Thank you for reparations – but where is the justice?

Twenty years after a military regime killed hundreds of mostly black Mauritanians, another military government is promising to compensate their families. While some victims’ associations welcome reparations, other affected families and many NGOs say compensation equals impunity for those who ordered the killings – and remain in power.

“Three of the officers responsible for extrajudicial killings in the 1990s are once again in power in the military council,” said Abdel Jemal Nasser Ould Yessa with the Mauritanian human rights group S.O.S. Esclaves. “They have killed once before. What is to stop them from killing again?”

Following a 6 August coup that ousted President Sidi Mohamed Ould Cheikh Abdallahi, a 12-member military council declared itself the desert country’s new government.

On 25 March coup leader Mohamed Ould Abdel Aziz pledged in a ceremony in Kaédi – a community 430km south of the capital Nouakchott that is home to many of the victims – that the government would compensate families of 244 identified victims with cash or property.

Former Peulh army lieutenant Abou Sy, who told IRIN he was arrested, jailed and a witness to widespread beatings and killings, said victims’ families need such recognition to honour the memory of those killed.

Border violence

In the late 1980s tensions grew between Senegal and Mauritania after Mauritania jailed black army officers – many with Peulh family ties across the border in Senegal – following a coup attempt against the Arab-dominated government of President Maaouiya Sid’Ahmed Ould Taya.

A 1989 land dispute between herders and farmers fuelled political and ethnic tensions on both sides of the border; after thousands of light-skinned Mauritanians living in Senegal were expelled, the Mauritanian military responded with widespread beatings that forced out tens of thousands of people, the majority of whom were black.

''...No amount of money, none, would equal the value of a human life...''

More than 500 Mauritanians died during the crackdown, according to 1994 investigations by Human Rights Watch and the International Federation of Human Rights (FIDH).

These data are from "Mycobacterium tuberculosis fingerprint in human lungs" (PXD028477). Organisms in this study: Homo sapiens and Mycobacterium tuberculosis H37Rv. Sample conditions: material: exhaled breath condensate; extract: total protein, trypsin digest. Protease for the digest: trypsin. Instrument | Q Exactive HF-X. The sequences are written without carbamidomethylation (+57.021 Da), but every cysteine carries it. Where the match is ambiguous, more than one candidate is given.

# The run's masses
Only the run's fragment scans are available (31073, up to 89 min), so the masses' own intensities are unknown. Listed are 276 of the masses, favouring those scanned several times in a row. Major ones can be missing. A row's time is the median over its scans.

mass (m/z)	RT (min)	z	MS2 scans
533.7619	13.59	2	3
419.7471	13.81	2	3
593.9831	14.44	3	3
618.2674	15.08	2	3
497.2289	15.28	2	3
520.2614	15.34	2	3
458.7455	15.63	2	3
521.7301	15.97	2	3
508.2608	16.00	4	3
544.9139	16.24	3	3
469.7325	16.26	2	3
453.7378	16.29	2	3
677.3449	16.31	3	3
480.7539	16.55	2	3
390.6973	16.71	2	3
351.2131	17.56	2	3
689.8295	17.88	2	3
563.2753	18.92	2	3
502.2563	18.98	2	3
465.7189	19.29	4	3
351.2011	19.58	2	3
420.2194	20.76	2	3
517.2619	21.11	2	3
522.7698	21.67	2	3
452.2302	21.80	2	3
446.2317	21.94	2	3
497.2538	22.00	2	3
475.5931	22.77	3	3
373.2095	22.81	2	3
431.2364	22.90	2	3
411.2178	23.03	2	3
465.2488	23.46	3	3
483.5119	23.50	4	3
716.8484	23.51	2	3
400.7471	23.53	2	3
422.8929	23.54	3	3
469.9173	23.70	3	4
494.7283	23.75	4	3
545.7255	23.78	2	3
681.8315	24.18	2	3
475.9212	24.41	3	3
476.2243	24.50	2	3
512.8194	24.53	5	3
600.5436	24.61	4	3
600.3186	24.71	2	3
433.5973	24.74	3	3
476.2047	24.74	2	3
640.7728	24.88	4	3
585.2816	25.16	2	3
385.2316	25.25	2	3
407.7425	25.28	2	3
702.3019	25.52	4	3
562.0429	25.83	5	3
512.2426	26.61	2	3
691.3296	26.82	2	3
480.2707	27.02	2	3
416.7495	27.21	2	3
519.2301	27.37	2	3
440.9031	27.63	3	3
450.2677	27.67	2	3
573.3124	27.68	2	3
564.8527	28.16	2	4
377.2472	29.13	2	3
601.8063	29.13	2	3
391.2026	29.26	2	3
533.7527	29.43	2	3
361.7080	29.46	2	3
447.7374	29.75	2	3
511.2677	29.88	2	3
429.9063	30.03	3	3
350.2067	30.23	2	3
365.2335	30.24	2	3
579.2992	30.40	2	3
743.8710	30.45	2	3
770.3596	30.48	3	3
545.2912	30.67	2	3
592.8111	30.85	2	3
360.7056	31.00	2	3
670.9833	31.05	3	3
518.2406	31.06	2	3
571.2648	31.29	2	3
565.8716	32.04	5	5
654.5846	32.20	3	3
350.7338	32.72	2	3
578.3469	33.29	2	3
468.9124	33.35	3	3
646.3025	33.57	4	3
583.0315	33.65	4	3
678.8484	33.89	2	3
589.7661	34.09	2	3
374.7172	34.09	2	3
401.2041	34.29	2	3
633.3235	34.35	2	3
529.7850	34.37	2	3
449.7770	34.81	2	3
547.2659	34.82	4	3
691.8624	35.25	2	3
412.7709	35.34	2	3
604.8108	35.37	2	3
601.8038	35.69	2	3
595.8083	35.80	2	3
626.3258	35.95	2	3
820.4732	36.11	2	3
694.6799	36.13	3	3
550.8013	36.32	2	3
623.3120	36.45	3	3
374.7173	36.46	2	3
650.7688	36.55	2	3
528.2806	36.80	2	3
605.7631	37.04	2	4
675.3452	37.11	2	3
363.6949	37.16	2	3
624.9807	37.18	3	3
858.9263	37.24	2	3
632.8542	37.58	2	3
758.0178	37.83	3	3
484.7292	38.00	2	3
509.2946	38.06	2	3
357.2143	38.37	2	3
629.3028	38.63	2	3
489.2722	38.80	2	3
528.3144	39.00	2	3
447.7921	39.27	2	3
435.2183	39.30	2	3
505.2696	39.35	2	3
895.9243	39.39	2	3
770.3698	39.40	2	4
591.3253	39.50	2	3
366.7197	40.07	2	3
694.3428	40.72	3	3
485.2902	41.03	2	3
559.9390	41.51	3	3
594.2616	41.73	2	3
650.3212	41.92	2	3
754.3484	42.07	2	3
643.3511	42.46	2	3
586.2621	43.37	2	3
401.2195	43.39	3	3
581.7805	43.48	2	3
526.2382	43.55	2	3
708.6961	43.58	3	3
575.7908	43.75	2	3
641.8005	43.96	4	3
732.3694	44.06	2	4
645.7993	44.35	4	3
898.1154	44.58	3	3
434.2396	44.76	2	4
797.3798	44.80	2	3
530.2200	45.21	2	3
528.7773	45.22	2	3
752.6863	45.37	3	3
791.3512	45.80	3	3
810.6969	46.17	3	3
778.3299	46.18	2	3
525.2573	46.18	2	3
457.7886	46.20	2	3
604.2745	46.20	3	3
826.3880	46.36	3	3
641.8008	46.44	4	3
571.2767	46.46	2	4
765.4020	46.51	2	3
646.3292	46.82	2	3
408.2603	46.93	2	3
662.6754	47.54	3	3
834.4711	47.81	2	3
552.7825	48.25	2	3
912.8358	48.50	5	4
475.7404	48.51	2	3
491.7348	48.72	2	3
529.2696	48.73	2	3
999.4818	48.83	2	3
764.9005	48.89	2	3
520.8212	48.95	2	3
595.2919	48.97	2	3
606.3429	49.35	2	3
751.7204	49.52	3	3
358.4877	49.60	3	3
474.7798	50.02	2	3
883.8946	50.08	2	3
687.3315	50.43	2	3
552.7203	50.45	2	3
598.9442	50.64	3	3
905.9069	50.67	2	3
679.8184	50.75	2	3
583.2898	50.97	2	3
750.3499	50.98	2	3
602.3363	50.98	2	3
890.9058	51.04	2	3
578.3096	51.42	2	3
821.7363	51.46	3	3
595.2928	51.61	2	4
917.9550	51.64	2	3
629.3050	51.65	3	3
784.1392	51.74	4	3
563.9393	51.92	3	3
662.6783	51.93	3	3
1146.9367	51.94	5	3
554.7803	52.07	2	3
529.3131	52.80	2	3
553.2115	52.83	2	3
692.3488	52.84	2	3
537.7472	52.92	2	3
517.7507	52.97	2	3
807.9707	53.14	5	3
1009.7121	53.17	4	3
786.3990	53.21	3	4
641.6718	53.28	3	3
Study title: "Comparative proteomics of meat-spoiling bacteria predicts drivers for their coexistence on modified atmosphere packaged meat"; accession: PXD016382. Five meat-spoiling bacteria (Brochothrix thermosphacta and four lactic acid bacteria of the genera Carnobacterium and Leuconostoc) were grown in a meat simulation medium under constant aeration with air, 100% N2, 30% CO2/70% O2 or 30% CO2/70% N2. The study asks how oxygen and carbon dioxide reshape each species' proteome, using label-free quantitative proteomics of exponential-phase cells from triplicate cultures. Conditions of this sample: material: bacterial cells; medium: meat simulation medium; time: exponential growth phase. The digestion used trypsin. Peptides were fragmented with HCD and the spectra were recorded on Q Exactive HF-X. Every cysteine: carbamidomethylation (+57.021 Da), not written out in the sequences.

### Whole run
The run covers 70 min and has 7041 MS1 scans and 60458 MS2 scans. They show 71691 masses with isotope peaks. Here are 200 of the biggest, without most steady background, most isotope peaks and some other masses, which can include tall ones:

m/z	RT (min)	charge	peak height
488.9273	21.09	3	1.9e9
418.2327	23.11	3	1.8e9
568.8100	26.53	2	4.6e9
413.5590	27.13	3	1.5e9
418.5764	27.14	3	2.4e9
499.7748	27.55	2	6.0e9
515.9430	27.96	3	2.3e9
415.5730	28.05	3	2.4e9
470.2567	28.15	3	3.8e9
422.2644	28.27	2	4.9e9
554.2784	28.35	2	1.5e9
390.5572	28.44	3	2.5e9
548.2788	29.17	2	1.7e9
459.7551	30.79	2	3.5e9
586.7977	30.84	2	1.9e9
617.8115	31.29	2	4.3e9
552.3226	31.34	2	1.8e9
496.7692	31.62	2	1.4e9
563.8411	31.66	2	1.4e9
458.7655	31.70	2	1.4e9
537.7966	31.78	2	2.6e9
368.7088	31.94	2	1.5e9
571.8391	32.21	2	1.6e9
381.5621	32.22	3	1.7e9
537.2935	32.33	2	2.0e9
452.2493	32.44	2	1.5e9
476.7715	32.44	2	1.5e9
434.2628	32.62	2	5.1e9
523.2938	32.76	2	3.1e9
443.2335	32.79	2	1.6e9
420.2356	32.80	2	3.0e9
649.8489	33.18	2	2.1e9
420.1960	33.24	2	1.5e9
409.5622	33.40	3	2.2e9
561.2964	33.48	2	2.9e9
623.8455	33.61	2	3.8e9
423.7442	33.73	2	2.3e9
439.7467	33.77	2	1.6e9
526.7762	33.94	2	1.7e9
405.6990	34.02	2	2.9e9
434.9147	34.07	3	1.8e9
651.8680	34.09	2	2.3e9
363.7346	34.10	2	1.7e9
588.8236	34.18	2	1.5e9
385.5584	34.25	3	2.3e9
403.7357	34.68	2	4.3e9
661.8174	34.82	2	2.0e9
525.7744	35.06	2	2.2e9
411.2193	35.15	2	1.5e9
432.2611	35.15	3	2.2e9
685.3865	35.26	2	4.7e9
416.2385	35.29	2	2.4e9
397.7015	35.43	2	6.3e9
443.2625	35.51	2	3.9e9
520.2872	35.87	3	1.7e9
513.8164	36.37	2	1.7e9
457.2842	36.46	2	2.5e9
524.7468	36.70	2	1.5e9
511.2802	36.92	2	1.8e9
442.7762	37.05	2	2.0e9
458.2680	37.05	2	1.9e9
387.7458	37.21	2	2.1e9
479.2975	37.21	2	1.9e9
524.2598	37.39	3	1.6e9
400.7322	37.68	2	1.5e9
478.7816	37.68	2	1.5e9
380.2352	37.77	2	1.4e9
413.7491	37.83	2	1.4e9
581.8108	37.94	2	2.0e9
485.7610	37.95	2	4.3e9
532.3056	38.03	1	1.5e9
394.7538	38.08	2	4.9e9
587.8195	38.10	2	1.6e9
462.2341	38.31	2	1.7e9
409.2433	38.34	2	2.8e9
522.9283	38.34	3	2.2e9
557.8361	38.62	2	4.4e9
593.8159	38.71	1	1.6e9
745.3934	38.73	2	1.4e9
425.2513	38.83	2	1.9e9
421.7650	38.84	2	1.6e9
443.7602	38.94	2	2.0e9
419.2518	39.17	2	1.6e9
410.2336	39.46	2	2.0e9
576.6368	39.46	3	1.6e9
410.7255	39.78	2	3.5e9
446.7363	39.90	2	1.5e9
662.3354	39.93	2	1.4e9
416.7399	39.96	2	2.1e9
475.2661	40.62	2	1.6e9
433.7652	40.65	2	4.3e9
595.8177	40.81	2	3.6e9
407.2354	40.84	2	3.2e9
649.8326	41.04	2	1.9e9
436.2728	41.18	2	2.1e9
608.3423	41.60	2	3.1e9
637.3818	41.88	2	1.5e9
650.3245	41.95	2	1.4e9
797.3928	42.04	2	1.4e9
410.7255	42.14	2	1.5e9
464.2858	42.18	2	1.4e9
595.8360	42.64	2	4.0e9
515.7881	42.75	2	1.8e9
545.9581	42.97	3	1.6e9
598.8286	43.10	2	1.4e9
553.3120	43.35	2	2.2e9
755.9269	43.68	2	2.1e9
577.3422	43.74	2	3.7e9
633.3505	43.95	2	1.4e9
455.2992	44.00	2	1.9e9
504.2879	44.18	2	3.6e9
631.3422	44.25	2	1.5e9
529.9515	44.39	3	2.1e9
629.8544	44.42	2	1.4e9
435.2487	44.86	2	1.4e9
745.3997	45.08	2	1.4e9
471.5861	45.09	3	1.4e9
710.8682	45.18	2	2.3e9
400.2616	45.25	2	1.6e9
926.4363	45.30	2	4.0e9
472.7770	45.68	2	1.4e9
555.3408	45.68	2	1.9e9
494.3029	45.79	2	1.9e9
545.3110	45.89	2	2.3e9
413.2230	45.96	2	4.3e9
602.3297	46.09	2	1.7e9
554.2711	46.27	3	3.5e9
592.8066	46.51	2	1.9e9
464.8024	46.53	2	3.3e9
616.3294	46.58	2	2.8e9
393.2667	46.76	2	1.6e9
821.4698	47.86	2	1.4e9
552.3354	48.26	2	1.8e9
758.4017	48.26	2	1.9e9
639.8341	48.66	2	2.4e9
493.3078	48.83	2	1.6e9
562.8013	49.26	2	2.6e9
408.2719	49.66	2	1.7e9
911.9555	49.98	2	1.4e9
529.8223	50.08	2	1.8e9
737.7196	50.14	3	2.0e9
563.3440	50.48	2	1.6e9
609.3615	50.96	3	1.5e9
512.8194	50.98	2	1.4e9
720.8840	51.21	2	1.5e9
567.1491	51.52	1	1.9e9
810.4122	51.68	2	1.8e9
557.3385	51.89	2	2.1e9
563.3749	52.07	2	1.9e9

Officials and victims’ families declined to give figures for the reparations. “No amount of money, none, would equal the value of a human life,” said Abdel Aziz at the ceremony.

But money cannot equate – and could even obstruct – justice, said Fatimata M’Baye, president of the Mauritanian Association of Human Rights. “To compensate is not enough. The killers have to be brought to justice, if not, that [reparations] opens the way for impunity.”

Widow Maïmouna Sy told IRIN her husband, a customs official, was killed in 1990 because he was black. “If only [former President] Maaouiya Sid’Ahmed Ould Taya were brought to justice, I would finally have peace.”

Ould Taya was overthrown in a 2005 coup and now lives in exile in Qatar.

Ousted President Abdallahi had pledged during the 2007 campaign to pursue national unity and reconciliation related to the 1990s murders.

In November 2007 Abdallahi convened a roundtable on national unity. Nine months later he was deposed and put under house arrest when the military council took power.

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Since independence in 1960 a succession of military leaders has ruled Mauritania until the 2007 election that brought Abdallahi to power.

The military council led by Abdel Aziz has pledged to hold a presidential election on 6 June. In interviews with Arab media Abdel Aziz has said he will honour the constitution, which prevents the military from holding office, by resigning from the military 40 days before the election – in which he will be a candidate.